UFC 162: Mark Munoz details transformation from ‘Fat Bastard’ to lean ‘Filipino Wrecking Machine’ following bout with depression

Kyle Terada-US PRESSWIRE

Mark Munoz talks about his battle with depression, food and weight gain following his loss to Chris Weidman one year ago.

Ultimate Fighting Championship (UFC) middleweight contender Mark Munoz recently shared pictures (see them here) of his impressive transformation from a mirror-image of "Fat Bastard" from the "Austin Powers" movie franchise (his words, not mine) to a lean, mean "Filipino Wrecking Machine."

Following his second round technical knockout (TKO) loss to Chris Weidman at UFC on FUEL TV 4 last July, the former NCAA Division 1 wrestling champion ballooned all the way up to heavyweight status, weighing in at 261 pounds.

The loss -- which ended his four-fight win streak -- coupled with nagging injuries and new ones he suffered in his bout against "All American," forced Munoz into a deep depression in which he turned to food for comfort.

Basically, he ate because he was sad and was sad because he ate, a vicious cycle many people go through during troubling times in their lives. Wanting to motivate others who are going through tough times of their own, including weight gain, was one of the main reasons Munoz chose to share his transformation story.

He detailed the recent highs and lows he endured on his appearance during "The MMA Hour."

Check it out:

"Because I've been at the top a few times. I've been there and due to some unfortunate, unforeseen things that happened to me, I wasn't able to accomplish my goal, and that's to be a world champ, and that's what I want to become. That is something that I shoot for. I wear my heart on my sleeve. I take losses pretty bad. If you talk to my training partners they'll attest to that. But, at the same time, I rebound quickly. I'm resilient like that was as well, I learn from my mistakes. Not only from losing, but having the most turbulent year I had last year with backing out against Chael Sonnen and then seeing him being number one contender and fight for the title. Then I rushed back into it and fought Weidman and then my elbow still bothering me and in the process I end up breaking my foot. Then the doctors telling me that my foot was so bad that I had stay out for a year. That kind of threw me for a loop. I'm a fighter and this is how I make money, fighting. If I don't fight then I don't make money. I have a wife and four kids. This year I need to restructure everything and it was actually a blessing in disguise that it happened. Injuries, adversities and I was able to kind of like restructure everything."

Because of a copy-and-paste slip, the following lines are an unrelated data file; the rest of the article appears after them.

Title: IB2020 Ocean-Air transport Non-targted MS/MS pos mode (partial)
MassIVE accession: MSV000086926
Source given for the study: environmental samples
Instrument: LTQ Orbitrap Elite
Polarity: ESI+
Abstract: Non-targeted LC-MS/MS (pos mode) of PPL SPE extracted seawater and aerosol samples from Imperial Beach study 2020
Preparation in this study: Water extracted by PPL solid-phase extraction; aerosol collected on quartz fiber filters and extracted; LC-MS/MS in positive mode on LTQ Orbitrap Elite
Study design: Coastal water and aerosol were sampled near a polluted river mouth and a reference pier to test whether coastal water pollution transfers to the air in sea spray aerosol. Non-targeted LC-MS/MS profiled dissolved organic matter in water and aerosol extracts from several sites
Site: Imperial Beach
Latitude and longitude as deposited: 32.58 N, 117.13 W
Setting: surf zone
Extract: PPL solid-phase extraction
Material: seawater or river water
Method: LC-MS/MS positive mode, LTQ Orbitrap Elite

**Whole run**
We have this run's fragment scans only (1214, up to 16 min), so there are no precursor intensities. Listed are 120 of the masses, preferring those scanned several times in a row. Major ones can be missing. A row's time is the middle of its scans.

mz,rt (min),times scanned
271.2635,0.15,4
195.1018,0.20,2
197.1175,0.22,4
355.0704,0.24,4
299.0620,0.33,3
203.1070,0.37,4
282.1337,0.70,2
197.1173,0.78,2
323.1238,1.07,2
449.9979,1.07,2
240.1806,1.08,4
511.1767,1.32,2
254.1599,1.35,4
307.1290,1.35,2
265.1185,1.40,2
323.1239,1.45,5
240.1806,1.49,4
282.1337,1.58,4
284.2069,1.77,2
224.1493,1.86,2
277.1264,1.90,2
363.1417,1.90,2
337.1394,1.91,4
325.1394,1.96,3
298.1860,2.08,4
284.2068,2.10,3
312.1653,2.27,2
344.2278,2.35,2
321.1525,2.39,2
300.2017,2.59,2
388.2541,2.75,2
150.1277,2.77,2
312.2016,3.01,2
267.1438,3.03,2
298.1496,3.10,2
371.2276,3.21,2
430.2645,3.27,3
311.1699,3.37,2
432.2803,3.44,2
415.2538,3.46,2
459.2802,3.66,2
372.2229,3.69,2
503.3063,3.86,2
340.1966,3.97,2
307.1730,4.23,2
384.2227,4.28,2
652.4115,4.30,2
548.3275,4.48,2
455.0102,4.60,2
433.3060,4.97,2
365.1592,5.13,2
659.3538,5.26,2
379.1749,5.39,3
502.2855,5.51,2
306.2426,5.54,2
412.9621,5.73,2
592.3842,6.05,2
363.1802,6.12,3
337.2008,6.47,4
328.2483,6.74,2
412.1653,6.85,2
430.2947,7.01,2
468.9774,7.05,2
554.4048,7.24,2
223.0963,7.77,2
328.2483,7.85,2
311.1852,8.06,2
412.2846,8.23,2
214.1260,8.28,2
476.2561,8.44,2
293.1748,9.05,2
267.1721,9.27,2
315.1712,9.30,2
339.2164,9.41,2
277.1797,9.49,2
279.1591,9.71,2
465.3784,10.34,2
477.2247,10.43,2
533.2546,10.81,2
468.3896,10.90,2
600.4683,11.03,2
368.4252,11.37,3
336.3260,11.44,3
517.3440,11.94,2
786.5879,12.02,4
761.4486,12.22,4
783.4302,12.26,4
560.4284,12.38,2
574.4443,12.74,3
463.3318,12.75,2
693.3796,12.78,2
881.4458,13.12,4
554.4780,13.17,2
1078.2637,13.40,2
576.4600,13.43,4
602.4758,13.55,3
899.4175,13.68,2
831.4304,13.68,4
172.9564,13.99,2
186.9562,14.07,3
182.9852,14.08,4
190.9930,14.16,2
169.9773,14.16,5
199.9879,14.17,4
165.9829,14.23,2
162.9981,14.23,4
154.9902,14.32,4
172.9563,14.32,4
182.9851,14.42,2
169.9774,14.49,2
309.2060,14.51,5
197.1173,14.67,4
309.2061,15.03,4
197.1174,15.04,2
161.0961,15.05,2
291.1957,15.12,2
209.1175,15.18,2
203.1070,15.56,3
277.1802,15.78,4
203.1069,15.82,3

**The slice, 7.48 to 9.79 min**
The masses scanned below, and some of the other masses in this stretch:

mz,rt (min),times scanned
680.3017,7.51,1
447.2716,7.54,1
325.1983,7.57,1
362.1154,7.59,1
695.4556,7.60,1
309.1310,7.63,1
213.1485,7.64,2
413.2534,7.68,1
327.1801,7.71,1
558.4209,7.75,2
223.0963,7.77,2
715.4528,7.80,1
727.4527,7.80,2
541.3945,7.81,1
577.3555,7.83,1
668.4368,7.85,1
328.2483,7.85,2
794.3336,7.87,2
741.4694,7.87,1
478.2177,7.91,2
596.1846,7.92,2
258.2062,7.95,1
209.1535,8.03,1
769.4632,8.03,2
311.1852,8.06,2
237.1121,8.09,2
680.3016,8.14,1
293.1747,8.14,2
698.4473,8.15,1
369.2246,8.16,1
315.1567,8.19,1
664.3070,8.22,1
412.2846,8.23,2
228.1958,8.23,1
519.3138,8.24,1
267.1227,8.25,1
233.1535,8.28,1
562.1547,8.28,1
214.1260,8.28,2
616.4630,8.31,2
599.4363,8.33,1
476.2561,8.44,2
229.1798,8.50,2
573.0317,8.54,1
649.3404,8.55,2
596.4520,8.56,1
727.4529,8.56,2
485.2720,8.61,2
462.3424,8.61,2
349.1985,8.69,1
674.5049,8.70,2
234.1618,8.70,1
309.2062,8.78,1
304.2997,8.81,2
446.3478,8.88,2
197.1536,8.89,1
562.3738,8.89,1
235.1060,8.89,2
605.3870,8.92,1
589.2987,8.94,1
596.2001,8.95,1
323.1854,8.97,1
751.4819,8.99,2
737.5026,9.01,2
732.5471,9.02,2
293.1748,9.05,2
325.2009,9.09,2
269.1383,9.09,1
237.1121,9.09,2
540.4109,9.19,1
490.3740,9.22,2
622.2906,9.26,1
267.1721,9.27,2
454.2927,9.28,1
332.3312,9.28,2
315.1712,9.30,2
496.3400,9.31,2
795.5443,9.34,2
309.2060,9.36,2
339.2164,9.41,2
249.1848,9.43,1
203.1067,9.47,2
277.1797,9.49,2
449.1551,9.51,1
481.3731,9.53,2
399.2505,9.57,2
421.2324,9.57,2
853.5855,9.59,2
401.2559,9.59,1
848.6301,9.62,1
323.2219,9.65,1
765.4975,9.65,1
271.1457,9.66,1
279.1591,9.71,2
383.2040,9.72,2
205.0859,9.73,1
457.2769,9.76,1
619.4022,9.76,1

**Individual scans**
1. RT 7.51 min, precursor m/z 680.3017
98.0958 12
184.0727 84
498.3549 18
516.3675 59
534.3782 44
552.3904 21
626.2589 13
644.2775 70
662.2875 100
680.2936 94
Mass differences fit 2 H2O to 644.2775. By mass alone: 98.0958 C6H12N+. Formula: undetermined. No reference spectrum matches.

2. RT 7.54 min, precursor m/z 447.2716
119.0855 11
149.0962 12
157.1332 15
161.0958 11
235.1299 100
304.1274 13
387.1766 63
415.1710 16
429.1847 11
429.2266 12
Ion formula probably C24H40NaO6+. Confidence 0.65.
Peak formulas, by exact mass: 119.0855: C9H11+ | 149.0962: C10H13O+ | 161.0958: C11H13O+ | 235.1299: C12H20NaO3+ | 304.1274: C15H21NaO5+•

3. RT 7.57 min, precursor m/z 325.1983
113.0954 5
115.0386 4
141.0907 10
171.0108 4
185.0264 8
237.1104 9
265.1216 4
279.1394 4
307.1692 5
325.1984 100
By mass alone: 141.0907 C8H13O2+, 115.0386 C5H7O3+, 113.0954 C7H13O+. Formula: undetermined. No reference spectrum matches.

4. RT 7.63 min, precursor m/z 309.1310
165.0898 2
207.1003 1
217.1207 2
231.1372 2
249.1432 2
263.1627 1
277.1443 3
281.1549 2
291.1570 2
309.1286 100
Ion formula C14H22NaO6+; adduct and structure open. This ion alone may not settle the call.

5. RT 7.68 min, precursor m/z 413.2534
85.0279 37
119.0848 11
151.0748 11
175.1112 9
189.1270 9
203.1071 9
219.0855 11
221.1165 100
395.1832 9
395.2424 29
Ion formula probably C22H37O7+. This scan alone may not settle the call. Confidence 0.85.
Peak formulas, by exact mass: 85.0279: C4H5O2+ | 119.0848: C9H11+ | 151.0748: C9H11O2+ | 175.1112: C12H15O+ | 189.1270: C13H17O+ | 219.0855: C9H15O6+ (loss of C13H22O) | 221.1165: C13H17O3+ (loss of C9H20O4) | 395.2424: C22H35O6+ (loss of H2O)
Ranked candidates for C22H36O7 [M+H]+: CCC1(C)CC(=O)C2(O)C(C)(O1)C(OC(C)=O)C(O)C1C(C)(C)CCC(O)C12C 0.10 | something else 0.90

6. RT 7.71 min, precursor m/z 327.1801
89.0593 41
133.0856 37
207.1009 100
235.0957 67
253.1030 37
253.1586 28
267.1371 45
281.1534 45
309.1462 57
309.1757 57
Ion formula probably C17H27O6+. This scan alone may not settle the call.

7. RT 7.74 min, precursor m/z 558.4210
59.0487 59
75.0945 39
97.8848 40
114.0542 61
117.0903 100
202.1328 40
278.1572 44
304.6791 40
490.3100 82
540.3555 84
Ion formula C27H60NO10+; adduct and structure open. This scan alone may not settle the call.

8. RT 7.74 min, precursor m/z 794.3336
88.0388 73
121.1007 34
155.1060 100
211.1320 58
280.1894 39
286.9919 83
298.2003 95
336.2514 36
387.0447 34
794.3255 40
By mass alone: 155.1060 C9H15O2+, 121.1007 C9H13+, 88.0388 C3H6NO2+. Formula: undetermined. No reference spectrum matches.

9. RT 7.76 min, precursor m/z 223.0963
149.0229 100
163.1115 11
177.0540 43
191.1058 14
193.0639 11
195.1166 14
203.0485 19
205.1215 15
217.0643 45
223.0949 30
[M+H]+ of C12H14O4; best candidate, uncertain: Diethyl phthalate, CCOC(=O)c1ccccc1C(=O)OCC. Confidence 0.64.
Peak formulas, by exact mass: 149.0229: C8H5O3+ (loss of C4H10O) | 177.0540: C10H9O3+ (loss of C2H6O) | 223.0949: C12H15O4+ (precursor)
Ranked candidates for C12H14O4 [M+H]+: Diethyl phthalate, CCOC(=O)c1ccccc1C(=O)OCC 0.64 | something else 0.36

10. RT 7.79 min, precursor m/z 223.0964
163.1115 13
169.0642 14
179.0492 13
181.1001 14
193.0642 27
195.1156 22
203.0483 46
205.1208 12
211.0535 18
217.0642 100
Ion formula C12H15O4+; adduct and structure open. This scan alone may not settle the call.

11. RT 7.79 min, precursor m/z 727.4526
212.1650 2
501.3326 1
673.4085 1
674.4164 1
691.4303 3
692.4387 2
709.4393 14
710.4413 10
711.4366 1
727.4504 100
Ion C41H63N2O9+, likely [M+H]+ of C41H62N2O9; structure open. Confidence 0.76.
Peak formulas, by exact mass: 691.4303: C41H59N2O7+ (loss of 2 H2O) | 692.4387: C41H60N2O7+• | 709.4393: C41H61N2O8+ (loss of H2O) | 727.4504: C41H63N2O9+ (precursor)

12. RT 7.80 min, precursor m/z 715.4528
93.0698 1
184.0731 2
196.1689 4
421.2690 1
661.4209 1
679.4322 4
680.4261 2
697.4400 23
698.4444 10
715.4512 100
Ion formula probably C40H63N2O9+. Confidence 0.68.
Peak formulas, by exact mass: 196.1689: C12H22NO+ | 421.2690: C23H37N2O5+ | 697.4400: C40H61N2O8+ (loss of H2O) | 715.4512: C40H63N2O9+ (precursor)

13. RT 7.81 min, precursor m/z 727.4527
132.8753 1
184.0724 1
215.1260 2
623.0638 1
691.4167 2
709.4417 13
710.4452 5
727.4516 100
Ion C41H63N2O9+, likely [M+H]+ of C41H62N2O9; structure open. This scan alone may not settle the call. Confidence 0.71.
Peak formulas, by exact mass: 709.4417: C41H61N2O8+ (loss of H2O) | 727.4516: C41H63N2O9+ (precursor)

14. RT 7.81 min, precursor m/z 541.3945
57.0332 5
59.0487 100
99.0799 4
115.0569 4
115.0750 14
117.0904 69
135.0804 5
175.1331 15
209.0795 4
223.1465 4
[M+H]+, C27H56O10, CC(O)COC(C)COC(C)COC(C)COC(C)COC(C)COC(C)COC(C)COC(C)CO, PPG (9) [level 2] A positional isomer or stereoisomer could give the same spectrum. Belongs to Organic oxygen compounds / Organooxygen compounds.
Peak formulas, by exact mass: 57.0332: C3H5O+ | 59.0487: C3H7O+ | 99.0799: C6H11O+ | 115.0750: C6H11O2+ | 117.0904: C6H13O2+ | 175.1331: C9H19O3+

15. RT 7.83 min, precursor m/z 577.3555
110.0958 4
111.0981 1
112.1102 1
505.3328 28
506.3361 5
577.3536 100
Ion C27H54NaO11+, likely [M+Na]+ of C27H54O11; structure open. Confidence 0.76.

He continues:

"I felt like that wasn't me in the (Weidman) fight. That definitely was not me. For all the training partners that know me, they know that I didn't put my best foot forward, literally, my foot was broken in that fight. The doctor told me in the back that my fifth metatarsal is broken and that I needed six months to recover and three months to rehab and then I would be able to get back into the scene. The news right there was the straw that broke the camel's back for me. To be on the shelf was something that I didn't want to hear. I was like 'Fat Bastard' on Austin Powers. I ate because I was sad and I was sad because I ate. That's basically how it was, man. I went through all my comfort foods. I ate my fair share of bacon. I really did. I went to some other things, my mom's home cooking in the Philippines. I went to the Philippines and my family cooked feasts for me there and when I came home I just kept eating. I felt like I couldn't train, so I had to do something. That is something real a lot of people struggle with. When they get sad they look to food. I'm more open about it. I'm honest with what happens in my life and I confront it head on. That was something very real in my life and now when I look at someone that say's they're going through depression , I look through lenses of compassion and tell them this is how I was able to conquer it and hopefully I can help you. I want to help people and motivate them."

Food, for Munoz, was better than turning to drugs, as "The Filipino Wrecking Machine" revealed he never even thought about turning to any type of banned substance as an escape.

After losing an astounding 62 pounds, thanks to the help of his team and trainers, Munoz expects the weight cut down to 185 pounds to be smooth sailing as he prepares to face Tim Boetsch at UFC 162 this weekend (July 6, 2013) in Las Vegas, Nevada.

He's done the work to get back into fighting shape, but will those impressive results translate to a victory against "The Barbarian?"

Time will tell.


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